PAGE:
Perry Betts | Philadelphia Police Department
Philadelphia Police narcotics officer Perry Betts is in hot water again.
Just back in May, Betts was one of six narcotics unit officers acquitted by a federal jury on corruption charges and, in July, set to be reinstated into his job. Now, before Betts could even officially rejoin the force, he will again be fired after failing a mandatory drug test with marijuana in his system, the Philadelphia Daily News reported Thursday.
Police Commissioner Charles Ramsey told the Daily News that when Betts returns to the office on Monday, he will be suspended for 30 days with the intent to be dismissed. “He will not be able to return,” Ramsey told Daily News. “I’m told he went on vacation and will be back Monday. He will be served on Monday.” Read more »
Left, the mega-brained Connor Kennedy smirking in his DMV photo, provided by police. Right, Connor Kennedy in one of the photos obtained by police via his Tumblr account.
We see lots of candidates for World’s Dumbest (Alleged) Criminals here at Philadelphia magazine, but this week’s winner has got to be 20-year-old Connor Kennedy of Sicklerville, New Jersey. Read more »
Mayor Nutter may have signed a marijuana decriminalization bill in October, but Philly still has a long way to go to legalization. Part of that journey involves educating folks about the benefits of marijuana, and that’s being done in a series of events that just so happen to be lumped together here at the end of July—from educational forums to a big ol’ bash on Friday. We’ve rounded them up so you don’t miss a toke … I mean a beat.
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In the 1970s, Paul Greenwald of Huntingdon Valley developed a board game for folks to play at home when they’re toking with friends. It wasn’t until this year, though, that the 64-year-old retired dentist began to market it. Amazon loved the idea, and Pass the Grass is now available on the e-shopping site for $24.95. You can also nab it via an app on Android devices for $1.99. Here’s how the game works, as told by Greenwald to the Daily News:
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Court: Worker Can Be Fired for Medical Pot Use
The News: The Colorado Supreme Court has ruled that companies have the right to terminate employees that fail drug tests, even if they have a medical marijuana card. Brandon Coats is a quadriplegic who used pot to help with violent muscle spasms. But when the Dish Network customer-service representative failed a drug test in 2010, he was fired.
Why It Matters: In a world where medical pot use is becoming more and more accepted as a form of therapy, the zero-tolerance drug policies held by employers still carry more weight than any legalities awarded by the state. It seems ridiculous — especially in Colorado where it’s legal to smoke pot recreationally. But, federal law trumps all others. Read more »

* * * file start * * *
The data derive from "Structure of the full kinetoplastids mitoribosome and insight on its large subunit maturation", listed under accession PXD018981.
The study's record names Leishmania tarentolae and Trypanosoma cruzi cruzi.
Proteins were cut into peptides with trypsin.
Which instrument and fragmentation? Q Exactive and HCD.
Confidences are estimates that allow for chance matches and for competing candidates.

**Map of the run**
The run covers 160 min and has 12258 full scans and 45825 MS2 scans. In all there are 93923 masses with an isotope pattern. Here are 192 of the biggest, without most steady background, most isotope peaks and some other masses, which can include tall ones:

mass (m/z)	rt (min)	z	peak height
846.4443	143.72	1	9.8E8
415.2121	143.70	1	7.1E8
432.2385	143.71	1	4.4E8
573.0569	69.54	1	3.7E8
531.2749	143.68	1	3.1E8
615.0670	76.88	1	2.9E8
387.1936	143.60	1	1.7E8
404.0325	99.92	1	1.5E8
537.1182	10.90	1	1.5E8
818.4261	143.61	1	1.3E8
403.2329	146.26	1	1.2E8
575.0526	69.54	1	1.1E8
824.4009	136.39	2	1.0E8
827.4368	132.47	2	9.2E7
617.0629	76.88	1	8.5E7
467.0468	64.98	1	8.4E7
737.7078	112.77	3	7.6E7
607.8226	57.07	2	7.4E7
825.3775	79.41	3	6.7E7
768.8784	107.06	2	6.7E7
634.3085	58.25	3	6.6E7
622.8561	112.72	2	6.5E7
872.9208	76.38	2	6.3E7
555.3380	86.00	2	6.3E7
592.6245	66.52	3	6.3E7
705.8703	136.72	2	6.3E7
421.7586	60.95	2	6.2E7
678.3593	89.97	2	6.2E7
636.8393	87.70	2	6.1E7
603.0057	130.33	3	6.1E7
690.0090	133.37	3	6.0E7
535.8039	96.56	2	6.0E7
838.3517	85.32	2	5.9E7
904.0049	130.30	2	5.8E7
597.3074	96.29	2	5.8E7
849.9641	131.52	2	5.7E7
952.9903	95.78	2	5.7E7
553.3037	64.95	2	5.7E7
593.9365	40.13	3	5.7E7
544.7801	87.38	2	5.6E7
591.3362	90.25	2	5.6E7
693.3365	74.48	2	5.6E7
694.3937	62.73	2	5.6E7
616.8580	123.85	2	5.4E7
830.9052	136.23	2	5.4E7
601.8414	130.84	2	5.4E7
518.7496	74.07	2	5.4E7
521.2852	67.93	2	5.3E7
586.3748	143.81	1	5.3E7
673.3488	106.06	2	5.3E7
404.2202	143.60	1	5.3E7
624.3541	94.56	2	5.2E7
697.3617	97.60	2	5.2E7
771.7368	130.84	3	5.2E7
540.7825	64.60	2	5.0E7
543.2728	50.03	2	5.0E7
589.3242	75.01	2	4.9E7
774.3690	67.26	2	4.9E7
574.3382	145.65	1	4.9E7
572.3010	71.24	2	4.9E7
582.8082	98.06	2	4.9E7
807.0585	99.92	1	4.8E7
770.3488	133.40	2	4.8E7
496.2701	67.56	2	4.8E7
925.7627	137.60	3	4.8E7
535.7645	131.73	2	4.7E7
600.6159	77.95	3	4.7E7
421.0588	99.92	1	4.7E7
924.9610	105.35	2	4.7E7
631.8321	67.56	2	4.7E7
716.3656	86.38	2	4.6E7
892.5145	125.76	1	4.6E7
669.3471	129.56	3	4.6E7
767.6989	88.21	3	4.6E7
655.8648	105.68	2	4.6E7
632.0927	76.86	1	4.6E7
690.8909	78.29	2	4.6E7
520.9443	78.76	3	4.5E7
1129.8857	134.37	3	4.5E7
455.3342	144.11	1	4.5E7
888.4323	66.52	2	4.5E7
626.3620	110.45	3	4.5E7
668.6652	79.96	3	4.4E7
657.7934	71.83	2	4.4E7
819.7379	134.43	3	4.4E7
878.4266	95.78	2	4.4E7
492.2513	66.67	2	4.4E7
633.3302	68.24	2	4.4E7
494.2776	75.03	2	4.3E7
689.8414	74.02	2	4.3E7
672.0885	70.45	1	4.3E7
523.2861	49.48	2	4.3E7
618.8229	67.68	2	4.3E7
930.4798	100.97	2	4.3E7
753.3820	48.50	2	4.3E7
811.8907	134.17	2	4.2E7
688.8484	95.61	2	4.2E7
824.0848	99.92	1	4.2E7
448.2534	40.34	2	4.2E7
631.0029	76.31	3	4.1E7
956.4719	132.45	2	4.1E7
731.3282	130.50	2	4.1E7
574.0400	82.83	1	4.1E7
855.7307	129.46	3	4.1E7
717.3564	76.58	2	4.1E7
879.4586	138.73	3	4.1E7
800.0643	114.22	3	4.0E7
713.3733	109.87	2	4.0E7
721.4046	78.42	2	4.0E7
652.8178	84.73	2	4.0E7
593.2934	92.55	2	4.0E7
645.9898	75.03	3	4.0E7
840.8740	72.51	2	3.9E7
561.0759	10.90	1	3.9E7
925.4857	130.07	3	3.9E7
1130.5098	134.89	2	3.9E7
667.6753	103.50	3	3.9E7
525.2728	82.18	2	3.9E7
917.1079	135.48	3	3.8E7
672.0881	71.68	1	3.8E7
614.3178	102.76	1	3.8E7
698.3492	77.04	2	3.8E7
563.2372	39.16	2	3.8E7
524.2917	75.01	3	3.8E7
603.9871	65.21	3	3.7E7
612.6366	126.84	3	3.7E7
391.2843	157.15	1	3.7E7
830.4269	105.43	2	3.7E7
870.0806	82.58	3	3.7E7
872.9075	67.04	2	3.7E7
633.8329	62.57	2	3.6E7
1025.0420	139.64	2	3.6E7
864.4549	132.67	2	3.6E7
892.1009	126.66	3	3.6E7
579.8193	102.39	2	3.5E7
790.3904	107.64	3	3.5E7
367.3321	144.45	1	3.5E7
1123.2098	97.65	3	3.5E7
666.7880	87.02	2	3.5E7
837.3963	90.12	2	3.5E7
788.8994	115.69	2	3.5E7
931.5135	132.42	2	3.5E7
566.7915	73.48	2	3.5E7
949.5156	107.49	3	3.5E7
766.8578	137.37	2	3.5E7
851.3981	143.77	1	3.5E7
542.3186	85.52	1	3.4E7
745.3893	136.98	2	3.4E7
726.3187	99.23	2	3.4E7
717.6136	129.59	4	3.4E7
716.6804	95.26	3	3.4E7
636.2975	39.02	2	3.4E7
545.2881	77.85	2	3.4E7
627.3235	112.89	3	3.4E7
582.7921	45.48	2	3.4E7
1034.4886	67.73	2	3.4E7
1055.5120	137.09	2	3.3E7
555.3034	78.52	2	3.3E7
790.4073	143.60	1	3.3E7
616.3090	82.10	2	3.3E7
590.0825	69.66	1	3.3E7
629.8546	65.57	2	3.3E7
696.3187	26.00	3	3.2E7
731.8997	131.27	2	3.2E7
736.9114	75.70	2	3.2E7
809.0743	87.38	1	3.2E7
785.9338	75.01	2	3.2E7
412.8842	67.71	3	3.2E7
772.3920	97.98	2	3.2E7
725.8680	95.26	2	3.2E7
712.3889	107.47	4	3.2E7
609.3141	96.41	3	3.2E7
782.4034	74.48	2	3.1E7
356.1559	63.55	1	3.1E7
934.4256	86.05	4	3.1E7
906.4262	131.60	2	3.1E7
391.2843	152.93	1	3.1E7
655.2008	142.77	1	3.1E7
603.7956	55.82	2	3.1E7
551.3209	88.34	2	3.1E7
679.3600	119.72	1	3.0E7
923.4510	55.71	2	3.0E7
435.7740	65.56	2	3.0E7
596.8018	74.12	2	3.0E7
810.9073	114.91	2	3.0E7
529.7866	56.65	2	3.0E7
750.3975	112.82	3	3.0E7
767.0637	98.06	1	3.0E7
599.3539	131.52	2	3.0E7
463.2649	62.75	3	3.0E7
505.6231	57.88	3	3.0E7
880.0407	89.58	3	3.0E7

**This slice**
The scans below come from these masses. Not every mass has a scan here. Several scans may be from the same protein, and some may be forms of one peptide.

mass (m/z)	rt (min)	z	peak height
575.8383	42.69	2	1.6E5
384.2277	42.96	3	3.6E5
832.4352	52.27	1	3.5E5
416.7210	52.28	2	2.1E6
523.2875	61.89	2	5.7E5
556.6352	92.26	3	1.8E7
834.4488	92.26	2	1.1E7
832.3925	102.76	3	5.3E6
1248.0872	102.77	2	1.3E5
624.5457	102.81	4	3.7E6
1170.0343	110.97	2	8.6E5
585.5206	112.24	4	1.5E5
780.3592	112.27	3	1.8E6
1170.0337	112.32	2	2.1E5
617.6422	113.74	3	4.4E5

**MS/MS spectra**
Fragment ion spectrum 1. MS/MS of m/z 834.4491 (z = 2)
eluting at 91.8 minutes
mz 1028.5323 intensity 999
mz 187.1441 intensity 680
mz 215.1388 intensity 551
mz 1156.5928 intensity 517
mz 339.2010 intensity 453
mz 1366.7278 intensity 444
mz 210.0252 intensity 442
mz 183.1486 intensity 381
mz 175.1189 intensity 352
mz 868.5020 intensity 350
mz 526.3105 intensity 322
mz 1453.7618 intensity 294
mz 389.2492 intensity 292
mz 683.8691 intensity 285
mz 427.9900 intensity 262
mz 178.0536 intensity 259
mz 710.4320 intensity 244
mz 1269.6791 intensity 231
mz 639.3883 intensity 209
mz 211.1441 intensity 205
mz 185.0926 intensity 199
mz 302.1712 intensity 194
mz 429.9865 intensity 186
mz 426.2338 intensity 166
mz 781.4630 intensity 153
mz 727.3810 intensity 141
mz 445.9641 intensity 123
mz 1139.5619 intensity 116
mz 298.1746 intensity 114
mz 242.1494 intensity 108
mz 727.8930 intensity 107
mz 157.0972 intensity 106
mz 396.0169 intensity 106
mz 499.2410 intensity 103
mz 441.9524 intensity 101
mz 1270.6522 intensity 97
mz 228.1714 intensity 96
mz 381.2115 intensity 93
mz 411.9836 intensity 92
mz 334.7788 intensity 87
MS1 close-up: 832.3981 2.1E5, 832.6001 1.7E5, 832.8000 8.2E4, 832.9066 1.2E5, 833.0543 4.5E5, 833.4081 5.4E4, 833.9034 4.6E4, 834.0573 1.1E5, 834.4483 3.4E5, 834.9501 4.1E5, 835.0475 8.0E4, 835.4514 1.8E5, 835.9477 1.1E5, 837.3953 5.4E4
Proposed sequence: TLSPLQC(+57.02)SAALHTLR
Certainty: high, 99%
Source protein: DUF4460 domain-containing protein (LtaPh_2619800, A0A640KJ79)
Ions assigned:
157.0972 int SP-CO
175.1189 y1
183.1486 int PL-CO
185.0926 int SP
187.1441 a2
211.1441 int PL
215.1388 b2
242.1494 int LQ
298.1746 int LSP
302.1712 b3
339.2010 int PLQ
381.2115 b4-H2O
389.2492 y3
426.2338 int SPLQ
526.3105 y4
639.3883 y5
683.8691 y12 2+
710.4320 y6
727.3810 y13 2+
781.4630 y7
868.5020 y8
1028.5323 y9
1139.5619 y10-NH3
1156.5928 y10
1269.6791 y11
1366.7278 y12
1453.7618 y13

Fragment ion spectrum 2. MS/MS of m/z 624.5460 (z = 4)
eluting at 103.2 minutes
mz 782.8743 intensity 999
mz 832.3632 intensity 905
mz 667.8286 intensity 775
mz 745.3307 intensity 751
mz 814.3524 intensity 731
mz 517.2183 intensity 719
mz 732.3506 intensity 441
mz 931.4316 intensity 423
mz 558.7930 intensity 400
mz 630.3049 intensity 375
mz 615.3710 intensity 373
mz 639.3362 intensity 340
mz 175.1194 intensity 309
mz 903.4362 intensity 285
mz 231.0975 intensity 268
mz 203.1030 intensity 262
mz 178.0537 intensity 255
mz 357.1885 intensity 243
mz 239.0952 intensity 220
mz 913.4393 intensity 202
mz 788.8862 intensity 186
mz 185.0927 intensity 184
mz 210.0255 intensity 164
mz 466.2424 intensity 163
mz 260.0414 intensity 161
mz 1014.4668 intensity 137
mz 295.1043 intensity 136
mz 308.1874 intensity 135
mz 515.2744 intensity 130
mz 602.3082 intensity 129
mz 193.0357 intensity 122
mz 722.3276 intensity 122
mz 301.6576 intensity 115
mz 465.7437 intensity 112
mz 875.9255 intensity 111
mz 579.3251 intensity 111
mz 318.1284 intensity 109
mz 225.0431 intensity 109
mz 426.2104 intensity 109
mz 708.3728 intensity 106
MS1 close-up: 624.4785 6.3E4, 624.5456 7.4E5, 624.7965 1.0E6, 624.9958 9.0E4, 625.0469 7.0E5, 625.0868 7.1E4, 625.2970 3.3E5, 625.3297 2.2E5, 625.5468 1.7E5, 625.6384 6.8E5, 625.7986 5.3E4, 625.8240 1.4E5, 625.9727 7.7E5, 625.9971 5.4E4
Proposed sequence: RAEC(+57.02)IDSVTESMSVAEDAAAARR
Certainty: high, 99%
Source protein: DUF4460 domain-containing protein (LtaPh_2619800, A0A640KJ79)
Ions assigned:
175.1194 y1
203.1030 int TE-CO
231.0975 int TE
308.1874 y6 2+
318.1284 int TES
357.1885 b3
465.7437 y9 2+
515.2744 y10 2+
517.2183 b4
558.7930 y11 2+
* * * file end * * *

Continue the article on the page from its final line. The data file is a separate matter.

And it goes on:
If you want to smoke up in Pennsylvania, it’s going to cost you.
I mean, obviously. Drugs aren’t free. But according to a recent report from Forbes, Pennsylvania has the some of the most expensive marijuana in America.
The magazine used the website Price of Weed, which has been collecting user-submitted reports since 2010, to chart the price of marijuana in every state. Pennsylvania ranked fifth on the Forbes list (tied with two other states): Read more »
The Pennsylvania Senate passed a bill Tuesday that would legalize medical marijuana by a vote of 40-7.
The legislation, which was championed by Sen. Daylin Leach and Sen. Mike Folmer, would allow doctors to prescribe marijuana to patients to treat cancer, epilepsy, diabetes, Crohn’s disease, Parkinson’s disease, HIV/AIDs, traumatic brain injury and other conditions.
Marijuana oils, ointments, tinctures, liquids, gels and pills could be prescribed. Smoking pot would be banned, but vaporization would be allowed in certain cases.
The bill will now go to the state House, where its fate is uncertain.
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The last time I took an Ambien was a little more than two years ago. I was a couple weeks into the prescription and woke up feeling strange, even by insomniac standards.
I knew I wasn’t in any shape to take the El — or, God forbid, get in my car on a medication that inspired the term “sleep driving” — so I jumped in a cab and directed the driver to 15th and Market, an intersection that sounded familiar enough. Read more »
Politicians aren’t known for brilliance. Philly pols, especially, aren’t known for brilliance. But at a panel discussion at Temple on Tuesday, newly announced mayoral candidate Jim Kenney put forth a proposal so dazzlingly brilliant that we’re still blinded by the light. He suggested that marijuana could be sold in state stores (if Pennsylvania gets around to legalizing it). Not only would this take advantage of those stores’ already finely honed systems for weeding out underage purchasers. It would instantly quell the growing clamor to end state-store tyranny, since the crowd that wants free-range prosecco also desperately wants to get high (without, you know, getting in trouble for it). And what state store’s ambience wouldn’t be improved by a heavy dose of chill? Jim Kenney is the walrus, man.
A day before he was scheduled to formally announce his candidacy for mayor, Jim Kenney spoke about pot decriminalization to dozens of students at Temple University.
Kenney, a former City Councilman, appeared at the school on Tuesday as part of a panel titled “The Decriminalization of Marijuana and Its Effects on Policing,” alongside representatives from the Philadelphia Police Department, Temple Police and Temple Student Health Services.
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